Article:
Last month, the US Food and Drug Administration (FDA) announced its independent advisory committee meeting to discuss new Ebola and Crimean-Congo hemorrhagic fever-related trial data. The FDA’s discussion sparked an announcement from AstraZeneca about an internal review of its slow-paced rVSV-ZEBOV Phase III clinical trial. While it’s too early to learn the final details of the firm’s contingency plan, as a reminder, the company’s vaccine was prematurely halted due to an unanticipated mortality in a participant in a Phase III study in the United States.
Briefly, the company announced late last year that it was working with the Centers for Disease Control (CDC) to enroll new trial participants who were infected with serogroup G (GvHD, or G-SME) and the anticipated outcome of the trial was being adjusted to reflect increased safety risk for all study participants. Now, AstraZeneca has informed the FDA that a broader group of participants who were referred from the infectious disease, epidemiology, and psychological teams as a result of the unexpected death of a participant in a US study will not proceed, while the CDC will now engage in dialogue with the company about the possibility of concurrent trials using RVSV-ZEBOV.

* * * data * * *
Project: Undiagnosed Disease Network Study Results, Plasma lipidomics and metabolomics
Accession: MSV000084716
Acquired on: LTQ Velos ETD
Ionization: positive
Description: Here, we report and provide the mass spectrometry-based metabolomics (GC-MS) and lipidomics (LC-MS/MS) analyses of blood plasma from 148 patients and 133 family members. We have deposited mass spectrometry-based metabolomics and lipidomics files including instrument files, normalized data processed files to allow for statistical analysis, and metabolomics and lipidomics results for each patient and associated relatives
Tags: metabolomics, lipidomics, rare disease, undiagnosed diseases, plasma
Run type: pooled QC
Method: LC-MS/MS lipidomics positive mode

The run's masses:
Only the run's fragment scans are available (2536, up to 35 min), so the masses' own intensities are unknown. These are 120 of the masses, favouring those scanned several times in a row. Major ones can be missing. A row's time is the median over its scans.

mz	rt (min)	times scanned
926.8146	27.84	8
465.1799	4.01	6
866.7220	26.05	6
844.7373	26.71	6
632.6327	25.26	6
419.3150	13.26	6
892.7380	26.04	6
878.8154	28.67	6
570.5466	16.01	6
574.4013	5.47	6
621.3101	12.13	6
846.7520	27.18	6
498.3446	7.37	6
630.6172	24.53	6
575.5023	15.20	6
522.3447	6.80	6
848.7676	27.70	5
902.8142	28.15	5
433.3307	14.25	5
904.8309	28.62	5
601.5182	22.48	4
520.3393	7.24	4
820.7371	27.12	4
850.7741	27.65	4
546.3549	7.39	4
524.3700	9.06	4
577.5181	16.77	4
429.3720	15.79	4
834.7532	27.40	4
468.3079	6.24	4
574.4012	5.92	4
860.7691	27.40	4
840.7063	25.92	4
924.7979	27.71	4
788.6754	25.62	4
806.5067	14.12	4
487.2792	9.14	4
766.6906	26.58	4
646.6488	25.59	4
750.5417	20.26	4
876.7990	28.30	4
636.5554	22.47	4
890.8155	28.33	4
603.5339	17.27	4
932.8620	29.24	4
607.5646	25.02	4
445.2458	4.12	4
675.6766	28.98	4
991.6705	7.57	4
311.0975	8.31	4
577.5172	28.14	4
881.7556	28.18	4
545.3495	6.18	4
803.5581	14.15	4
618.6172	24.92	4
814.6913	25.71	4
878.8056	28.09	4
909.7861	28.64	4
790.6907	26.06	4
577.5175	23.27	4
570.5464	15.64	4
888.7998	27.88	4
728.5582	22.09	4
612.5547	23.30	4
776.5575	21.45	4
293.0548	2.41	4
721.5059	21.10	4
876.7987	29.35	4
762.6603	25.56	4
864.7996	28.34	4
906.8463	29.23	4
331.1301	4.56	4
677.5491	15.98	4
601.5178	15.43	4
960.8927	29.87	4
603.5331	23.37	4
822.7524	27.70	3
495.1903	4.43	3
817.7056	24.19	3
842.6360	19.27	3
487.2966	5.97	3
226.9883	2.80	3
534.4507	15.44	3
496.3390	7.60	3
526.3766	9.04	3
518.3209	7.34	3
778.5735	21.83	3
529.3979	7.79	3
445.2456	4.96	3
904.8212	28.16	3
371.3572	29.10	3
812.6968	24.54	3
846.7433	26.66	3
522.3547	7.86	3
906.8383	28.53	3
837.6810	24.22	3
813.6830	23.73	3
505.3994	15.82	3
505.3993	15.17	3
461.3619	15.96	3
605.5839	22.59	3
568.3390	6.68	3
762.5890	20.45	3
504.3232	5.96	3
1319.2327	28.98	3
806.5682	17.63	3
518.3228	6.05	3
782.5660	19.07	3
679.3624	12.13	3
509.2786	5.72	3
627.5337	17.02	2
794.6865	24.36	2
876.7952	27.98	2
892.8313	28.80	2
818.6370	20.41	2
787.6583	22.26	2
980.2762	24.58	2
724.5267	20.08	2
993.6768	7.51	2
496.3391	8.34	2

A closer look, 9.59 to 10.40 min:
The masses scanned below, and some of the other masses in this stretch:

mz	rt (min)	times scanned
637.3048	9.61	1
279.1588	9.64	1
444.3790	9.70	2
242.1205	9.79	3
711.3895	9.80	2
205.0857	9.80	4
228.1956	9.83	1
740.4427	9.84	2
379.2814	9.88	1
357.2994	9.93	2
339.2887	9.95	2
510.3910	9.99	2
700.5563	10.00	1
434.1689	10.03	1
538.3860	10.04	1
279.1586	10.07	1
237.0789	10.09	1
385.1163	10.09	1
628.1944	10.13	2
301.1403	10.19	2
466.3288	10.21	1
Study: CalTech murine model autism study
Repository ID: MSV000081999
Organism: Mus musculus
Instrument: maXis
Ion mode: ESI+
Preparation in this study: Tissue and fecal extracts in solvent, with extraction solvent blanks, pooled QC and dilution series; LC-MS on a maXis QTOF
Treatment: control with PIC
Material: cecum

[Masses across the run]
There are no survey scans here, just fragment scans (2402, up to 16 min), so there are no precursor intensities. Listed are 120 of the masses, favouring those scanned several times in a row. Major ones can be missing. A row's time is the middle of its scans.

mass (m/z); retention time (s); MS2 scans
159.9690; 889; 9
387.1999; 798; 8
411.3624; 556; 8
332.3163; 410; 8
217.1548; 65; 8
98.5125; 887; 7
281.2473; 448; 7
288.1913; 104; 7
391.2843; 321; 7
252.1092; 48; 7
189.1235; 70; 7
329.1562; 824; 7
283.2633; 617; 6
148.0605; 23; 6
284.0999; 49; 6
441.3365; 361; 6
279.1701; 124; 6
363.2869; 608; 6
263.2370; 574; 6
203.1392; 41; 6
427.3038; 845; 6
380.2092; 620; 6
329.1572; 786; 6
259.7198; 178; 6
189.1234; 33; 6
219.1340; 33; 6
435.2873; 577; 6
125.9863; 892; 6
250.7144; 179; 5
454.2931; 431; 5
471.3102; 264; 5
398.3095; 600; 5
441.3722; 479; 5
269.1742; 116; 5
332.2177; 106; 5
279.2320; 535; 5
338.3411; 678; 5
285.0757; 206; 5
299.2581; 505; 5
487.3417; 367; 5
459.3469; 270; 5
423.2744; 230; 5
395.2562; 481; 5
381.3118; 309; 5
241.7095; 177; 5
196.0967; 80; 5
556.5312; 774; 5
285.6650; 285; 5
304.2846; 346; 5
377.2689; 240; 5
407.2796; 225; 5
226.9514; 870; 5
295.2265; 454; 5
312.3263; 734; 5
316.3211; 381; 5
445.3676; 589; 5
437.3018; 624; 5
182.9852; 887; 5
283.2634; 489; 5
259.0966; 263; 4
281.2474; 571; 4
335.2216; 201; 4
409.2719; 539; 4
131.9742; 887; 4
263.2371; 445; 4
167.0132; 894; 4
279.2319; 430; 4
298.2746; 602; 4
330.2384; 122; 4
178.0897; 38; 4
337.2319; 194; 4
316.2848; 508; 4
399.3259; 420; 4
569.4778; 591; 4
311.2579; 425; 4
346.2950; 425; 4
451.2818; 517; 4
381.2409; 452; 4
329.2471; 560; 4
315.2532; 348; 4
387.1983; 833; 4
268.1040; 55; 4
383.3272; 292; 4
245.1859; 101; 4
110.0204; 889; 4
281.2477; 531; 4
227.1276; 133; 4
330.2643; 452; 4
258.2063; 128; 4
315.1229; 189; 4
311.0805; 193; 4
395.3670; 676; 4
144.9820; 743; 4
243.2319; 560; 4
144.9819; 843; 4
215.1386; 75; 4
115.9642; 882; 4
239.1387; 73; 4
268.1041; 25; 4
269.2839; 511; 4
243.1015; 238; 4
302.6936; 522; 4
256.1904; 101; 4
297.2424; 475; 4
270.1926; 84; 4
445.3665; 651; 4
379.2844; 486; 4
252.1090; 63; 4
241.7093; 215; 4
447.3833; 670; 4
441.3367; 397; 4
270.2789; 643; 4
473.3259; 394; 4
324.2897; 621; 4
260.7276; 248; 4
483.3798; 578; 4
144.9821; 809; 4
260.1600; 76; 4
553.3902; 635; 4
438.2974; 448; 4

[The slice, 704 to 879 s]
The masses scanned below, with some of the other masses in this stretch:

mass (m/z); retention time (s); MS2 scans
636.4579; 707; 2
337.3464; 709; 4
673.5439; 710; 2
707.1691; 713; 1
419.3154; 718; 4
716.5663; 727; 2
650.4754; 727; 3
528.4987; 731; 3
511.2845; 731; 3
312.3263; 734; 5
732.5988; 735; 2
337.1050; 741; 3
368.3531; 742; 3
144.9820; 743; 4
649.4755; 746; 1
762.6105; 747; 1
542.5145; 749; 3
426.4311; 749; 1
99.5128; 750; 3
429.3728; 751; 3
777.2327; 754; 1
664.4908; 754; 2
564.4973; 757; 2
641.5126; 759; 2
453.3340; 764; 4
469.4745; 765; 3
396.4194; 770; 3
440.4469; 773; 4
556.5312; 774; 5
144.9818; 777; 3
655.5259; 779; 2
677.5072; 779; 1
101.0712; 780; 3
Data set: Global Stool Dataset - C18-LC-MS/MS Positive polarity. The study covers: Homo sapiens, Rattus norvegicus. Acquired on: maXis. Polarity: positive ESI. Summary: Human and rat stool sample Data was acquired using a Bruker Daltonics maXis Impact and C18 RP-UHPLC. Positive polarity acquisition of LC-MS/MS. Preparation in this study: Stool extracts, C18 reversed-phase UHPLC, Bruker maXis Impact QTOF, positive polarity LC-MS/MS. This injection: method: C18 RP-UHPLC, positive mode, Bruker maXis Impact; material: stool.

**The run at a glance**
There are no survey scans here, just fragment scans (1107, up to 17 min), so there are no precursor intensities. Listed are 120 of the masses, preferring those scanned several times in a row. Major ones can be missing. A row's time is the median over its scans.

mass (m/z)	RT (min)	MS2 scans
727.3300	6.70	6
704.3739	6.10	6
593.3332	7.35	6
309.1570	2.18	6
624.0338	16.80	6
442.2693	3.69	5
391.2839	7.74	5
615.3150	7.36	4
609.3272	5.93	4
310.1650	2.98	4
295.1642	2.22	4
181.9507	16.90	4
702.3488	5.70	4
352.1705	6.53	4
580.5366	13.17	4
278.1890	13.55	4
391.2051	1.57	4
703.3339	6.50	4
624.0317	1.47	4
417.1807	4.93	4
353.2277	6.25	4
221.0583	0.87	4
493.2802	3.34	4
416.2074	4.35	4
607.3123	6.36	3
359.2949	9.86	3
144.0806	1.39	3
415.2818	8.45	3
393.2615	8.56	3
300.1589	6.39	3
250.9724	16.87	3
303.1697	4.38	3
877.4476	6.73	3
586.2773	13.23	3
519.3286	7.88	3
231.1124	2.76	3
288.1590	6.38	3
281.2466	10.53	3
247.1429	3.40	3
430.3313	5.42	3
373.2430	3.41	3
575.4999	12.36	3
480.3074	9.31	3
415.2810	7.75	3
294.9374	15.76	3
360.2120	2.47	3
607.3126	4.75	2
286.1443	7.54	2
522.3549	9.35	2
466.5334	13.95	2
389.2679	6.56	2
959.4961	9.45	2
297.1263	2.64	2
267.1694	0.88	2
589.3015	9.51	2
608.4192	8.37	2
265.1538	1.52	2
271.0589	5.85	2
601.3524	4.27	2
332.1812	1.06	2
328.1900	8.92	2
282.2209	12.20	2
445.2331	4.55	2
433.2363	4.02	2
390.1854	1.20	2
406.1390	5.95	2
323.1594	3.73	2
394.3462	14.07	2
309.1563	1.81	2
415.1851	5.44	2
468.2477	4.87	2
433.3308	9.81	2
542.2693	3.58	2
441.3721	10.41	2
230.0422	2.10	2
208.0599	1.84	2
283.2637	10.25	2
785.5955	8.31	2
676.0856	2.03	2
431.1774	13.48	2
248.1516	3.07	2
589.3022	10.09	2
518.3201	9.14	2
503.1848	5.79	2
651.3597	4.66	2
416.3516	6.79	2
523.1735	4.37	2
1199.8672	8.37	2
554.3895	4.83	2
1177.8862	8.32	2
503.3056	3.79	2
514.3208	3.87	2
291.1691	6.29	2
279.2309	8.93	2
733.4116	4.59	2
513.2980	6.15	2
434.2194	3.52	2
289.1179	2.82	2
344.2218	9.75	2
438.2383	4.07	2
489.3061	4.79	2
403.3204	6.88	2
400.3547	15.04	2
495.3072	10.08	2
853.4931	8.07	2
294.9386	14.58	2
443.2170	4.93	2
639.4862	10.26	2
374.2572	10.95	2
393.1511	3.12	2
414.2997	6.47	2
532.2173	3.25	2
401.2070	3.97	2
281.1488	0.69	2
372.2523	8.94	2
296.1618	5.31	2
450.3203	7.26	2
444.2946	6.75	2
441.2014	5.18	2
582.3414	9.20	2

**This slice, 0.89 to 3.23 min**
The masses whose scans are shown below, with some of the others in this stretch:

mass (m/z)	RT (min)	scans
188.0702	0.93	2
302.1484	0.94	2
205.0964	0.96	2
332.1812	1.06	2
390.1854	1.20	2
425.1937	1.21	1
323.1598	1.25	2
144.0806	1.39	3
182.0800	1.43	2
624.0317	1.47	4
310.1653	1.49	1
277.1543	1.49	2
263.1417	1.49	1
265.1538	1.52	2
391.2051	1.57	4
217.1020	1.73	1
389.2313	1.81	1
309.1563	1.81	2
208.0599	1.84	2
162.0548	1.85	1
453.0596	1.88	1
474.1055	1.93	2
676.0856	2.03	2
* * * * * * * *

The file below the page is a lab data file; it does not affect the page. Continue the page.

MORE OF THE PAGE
It’s been a weird year for the development of an Ebola vaccine, which has seen a range of unexpected obstacles, leading many to believe that another epidemic might be just around the corner.
It’s been a weird year for the development of an Ebola vaccine, which has seen a range of unexpected obstacles, leading many to believe that another epidemic might be just around the corner. This was, of course, a major issue during and after Ebola hit West Africa in 2014, as many developed countries attempted to generate a large enough market-ready stockpile for research centers and the military to test the efficacy of both GA-ZEBOV and Merck’s sub-molecular-level replication-boosting experimental vaccines, which went up against many ethical, legal, and organizational hurdles. Despite and perhaps even because of the commercial benefits of medical innovations as seen with the present pneumococcal pneumonia vaccine, there’s nothing in the Human Genome Project or the launch of personal computers to compare to the sheer quantity of Ebola-related tools available to researchers at this time.
While many of these hurdles have since been overcome, high hurdles will continue to pose challenges to basic and applied biopharmaceutical companies like AstraZeneca and GSK for a long time. After all, some of the current standards for acceptance and evaluation of vaccine trials lie squarely on the shoulders of CAR-T, a very rapid, aggressive, and potentially game-changing cancer immunotherapy, that continues to push more of its victims through the door of high-cost hospitals.
While CAR-T treatments often come with more reward than their potential risks, CAR-T’s mysterious, snake-bitten history is indicative of the fact that the lessons learned from Ebola will, for some time to come, be centered on the ability to turn future outbreaks into manageable crises.